Tips for Subshells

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alex_4l
Posts: 109
Joined: Thu Sep 26, 2019 12:18 am

Tips for Subshells

Postby alex_4l » Sun Oct 20, 2019 6:08 pm

In class, we had a problem where wrote out the electron configuration for Calcium. Instead of doing the whole electron configuration, we wrote
[Ar] 4s^2. A few people next to me were confused about this so I thought I'd explain why. This method is a sort of shortcut for writing out electron configurations, our professor might specify when to use this method and when he wants the whole thing written out, but it's helpful to know both ways just in case. Looking at Calcium, it's in the 4th period of the periodic table. In order to use the shortcut, you would jump up to the 3rd period which is one above it and look at the noble gas that comes right before it, in this case it would be Argon. With the shortcut, you HAVE to use a noble gas, this is the only way it works. After stating argon, you would write the next few configurations to get to Calcium, which would be 4s^2. Basically, you have to state the core electron first (a noble gas since it has 8 electrons and no valence ones), then the valence electrons after that. By stating Argon first, you're basically saying that this element has the configuration leading up to Argon and stating the 4s^2 is depicting Calcium's placement.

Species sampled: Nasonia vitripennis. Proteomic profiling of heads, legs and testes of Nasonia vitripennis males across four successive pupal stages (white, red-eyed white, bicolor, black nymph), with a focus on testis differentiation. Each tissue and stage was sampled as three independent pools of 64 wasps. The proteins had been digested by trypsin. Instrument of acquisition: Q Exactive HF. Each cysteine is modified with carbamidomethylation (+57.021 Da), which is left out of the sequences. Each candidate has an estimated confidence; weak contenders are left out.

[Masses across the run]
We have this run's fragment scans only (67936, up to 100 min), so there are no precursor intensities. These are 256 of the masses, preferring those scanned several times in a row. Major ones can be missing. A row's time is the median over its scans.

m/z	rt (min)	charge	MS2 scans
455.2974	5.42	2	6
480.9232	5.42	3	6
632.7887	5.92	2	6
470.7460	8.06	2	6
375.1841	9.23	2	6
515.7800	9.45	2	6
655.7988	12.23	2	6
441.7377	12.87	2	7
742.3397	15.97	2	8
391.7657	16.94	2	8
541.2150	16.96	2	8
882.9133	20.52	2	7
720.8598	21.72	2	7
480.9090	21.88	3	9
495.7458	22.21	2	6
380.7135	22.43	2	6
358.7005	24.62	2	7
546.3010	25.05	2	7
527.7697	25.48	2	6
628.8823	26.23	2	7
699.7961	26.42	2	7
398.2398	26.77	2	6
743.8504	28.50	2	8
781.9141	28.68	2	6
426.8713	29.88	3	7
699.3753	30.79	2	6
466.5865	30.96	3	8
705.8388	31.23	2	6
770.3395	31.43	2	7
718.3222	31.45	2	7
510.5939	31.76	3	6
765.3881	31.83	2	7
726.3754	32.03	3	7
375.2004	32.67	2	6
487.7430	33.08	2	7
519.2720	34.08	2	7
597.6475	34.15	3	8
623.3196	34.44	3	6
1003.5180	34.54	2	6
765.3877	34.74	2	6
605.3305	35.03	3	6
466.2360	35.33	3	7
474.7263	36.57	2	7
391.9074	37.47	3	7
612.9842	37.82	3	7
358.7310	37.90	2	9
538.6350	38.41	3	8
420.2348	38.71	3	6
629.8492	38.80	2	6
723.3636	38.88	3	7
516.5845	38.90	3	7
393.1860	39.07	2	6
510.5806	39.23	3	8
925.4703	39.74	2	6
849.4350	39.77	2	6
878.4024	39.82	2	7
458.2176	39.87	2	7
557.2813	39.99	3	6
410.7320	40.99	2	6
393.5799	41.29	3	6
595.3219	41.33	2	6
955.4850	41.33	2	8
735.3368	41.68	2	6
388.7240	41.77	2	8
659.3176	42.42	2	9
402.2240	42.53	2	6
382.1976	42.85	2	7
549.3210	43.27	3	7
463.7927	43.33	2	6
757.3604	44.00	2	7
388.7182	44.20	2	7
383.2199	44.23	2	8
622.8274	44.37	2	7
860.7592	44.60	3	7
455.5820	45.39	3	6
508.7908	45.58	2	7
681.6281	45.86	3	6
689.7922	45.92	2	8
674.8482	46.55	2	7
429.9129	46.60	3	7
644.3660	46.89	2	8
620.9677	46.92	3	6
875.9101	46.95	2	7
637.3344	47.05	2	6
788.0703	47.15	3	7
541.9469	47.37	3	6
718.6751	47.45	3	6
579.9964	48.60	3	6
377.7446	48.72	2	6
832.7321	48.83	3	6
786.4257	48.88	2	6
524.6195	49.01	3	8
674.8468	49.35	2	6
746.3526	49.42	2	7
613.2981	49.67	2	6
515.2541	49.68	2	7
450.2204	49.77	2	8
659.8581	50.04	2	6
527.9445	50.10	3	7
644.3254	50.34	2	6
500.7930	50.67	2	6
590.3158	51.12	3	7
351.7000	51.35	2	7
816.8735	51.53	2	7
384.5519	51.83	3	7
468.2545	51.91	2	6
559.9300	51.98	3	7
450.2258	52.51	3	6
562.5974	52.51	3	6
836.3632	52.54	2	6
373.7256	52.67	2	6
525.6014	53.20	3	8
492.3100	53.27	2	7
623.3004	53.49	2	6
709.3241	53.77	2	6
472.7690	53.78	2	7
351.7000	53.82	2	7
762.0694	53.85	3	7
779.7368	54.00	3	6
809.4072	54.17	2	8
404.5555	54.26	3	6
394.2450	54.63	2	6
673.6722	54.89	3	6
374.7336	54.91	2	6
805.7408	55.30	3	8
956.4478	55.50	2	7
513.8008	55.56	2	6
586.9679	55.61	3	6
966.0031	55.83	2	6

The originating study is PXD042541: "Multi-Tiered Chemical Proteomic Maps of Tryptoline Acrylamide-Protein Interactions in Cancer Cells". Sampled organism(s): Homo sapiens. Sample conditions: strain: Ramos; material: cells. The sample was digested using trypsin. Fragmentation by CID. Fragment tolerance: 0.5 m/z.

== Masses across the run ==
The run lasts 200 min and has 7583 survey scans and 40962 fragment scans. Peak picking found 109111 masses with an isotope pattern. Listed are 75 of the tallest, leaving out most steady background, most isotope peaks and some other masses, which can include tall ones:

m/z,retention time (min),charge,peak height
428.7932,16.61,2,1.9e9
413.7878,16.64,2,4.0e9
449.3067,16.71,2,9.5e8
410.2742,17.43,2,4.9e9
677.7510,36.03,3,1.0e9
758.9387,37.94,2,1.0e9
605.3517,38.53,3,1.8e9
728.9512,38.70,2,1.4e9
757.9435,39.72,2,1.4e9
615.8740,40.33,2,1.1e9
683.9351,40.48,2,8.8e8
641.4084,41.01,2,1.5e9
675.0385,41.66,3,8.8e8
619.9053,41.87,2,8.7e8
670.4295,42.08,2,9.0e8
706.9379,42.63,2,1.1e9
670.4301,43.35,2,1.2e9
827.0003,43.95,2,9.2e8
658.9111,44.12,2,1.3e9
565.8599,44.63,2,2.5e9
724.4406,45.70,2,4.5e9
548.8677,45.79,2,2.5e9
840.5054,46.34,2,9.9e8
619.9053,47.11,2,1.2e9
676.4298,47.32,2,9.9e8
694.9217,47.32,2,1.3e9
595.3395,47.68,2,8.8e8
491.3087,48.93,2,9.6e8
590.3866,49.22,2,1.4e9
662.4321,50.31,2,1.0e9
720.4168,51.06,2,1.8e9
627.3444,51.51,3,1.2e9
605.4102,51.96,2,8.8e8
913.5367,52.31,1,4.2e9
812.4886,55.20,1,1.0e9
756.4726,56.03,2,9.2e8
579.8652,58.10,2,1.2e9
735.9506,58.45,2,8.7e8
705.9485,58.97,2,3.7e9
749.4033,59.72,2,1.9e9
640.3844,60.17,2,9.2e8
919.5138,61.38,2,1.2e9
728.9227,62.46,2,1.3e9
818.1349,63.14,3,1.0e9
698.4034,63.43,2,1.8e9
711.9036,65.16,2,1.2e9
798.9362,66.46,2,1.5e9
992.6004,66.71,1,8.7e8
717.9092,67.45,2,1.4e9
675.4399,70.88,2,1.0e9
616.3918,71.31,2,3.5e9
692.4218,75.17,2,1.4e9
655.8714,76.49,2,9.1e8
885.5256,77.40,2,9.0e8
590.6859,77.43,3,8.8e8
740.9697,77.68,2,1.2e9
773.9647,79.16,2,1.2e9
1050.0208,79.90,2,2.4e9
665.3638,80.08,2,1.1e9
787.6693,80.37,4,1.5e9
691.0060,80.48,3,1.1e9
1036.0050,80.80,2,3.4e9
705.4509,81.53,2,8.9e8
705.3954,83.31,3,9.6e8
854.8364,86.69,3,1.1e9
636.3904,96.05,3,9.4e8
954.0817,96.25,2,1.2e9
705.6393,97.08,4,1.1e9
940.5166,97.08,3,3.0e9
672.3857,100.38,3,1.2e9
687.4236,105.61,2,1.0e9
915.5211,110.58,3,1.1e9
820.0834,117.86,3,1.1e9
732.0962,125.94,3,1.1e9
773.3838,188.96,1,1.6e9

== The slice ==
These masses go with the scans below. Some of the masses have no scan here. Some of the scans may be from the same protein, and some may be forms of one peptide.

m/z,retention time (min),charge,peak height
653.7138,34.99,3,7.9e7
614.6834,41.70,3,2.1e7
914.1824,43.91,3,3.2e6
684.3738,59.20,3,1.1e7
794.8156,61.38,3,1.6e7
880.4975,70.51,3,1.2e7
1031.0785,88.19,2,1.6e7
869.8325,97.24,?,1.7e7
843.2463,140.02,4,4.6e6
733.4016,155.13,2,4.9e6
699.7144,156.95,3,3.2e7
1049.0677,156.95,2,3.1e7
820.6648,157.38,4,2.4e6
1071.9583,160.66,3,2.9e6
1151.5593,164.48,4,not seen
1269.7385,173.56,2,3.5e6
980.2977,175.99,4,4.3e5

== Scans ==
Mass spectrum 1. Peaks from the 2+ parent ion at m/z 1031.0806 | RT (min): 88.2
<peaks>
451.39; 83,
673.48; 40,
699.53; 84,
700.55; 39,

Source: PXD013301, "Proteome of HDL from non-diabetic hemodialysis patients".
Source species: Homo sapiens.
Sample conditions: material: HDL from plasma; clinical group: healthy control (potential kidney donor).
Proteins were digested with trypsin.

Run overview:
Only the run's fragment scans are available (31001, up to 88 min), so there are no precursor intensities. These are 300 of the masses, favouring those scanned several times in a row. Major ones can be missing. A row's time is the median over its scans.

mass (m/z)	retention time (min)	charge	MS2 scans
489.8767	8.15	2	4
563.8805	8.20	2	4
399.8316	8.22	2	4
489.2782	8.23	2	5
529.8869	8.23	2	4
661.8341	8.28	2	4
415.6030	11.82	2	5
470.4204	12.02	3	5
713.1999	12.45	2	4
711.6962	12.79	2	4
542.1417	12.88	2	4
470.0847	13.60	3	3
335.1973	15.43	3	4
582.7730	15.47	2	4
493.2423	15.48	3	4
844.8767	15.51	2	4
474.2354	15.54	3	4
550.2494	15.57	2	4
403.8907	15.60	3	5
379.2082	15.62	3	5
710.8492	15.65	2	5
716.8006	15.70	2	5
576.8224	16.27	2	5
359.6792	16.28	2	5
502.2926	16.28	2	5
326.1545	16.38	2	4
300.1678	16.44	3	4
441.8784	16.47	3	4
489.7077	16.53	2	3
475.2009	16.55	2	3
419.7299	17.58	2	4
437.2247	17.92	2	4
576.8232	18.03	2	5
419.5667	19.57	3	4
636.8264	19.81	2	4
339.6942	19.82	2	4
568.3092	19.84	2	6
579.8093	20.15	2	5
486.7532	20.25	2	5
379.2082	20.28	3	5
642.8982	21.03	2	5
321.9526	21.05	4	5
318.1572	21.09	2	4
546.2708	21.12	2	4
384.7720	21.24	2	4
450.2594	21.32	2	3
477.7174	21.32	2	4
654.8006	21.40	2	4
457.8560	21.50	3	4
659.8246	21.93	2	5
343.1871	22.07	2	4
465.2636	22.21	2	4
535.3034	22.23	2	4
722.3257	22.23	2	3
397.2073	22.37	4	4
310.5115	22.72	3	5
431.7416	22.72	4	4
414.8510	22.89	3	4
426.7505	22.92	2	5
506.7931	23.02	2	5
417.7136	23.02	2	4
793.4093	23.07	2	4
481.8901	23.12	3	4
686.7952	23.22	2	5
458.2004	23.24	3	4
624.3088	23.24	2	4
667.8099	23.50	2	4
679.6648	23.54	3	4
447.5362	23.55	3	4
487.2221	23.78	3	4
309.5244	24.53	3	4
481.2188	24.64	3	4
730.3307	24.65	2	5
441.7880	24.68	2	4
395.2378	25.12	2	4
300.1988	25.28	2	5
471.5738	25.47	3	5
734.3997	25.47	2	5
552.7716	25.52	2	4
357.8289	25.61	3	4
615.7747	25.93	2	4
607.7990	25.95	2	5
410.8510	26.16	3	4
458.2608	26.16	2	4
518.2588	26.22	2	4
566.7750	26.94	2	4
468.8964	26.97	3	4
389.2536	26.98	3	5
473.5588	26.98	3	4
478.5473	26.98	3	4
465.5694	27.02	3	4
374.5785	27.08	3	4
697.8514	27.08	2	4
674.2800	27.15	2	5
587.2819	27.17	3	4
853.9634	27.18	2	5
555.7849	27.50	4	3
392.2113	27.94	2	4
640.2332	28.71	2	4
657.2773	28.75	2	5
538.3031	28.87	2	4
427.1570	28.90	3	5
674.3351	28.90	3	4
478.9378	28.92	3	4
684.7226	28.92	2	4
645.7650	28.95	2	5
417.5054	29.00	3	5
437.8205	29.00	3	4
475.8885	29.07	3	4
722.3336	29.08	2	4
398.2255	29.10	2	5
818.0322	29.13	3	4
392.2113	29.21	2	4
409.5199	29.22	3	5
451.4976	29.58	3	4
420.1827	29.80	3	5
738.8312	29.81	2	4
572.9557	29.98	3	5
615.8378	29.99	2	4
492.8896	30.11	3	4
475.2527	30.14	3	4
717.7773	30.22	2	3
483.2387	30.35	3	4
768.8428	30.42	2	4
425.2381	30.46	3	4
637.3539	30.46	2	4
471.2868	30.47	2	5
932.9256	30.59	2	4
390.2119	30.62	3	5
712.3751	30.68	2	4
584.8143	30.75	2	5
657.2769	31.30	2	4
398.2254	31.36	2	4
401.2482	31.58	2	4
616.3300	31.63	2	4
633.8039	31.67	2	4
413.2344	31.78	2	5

Hope this helps anyone!

Amina Durrani 3G
Posts: 52
Joined: Sat Jul 20, 2019 12:16 am

Re: Tips for Subshells

Postby Amina Durrani 3G » Sun Oct 20, 2019 6:11 pm

Wait, why can you only use a noble gas again? I’m little confused.

alex_4l
Posts: 109
Joined: Thu Sep 26, 2019 12:18 am

Re: Tips for Subshells

Postby alex_4l » Sun Oct 20, 2019 6:15 pm

This is a table I've used in the past that sort of explains subshell letters in correlation to electron shells, it's super simple but I hope this helps!

Shell # of Subshells Letters Specifying Subshells

n=4 4 s, p, d, f
n=3 3 s, p , d
n=2 2 s, p
n=1 1 s

alex_4l
Posts: 109
Joined: Thu Sep 26, 2019 12:18 am

Re: Tips for Subshells

Postby alex_4l » Sun Oct 20, 2019 6:17 pm

Amina Durrani 3G wrote:Wait, why can you only use a noble gas again? I’m little confused.


It's because those are the only elements on the periodic table that have a complete shell with no valence electrons on the end, so they are the core electron used!

preyasikumar_2L
Posts: 101
Joined: Fri Aug 09, 2019 12:17 am

Re: Tips for Subshells

Postby preyasikumar_2L » Sun Oct 20, 2019 6:31 pm

You use the noble gas from the period above the element you're writing the electron configuration for because noble gases have a full octet of electrons, and so the remaining electrons of the element you're configuring would be valence electrons. Noble gases have a full octet of electrons, so the noble gas configuration condenses the full electron configuration such that the most relevant information about the valence electrons of that element is provided. The noble gas is substituted to represent all of the electrons that aren't valence electrons.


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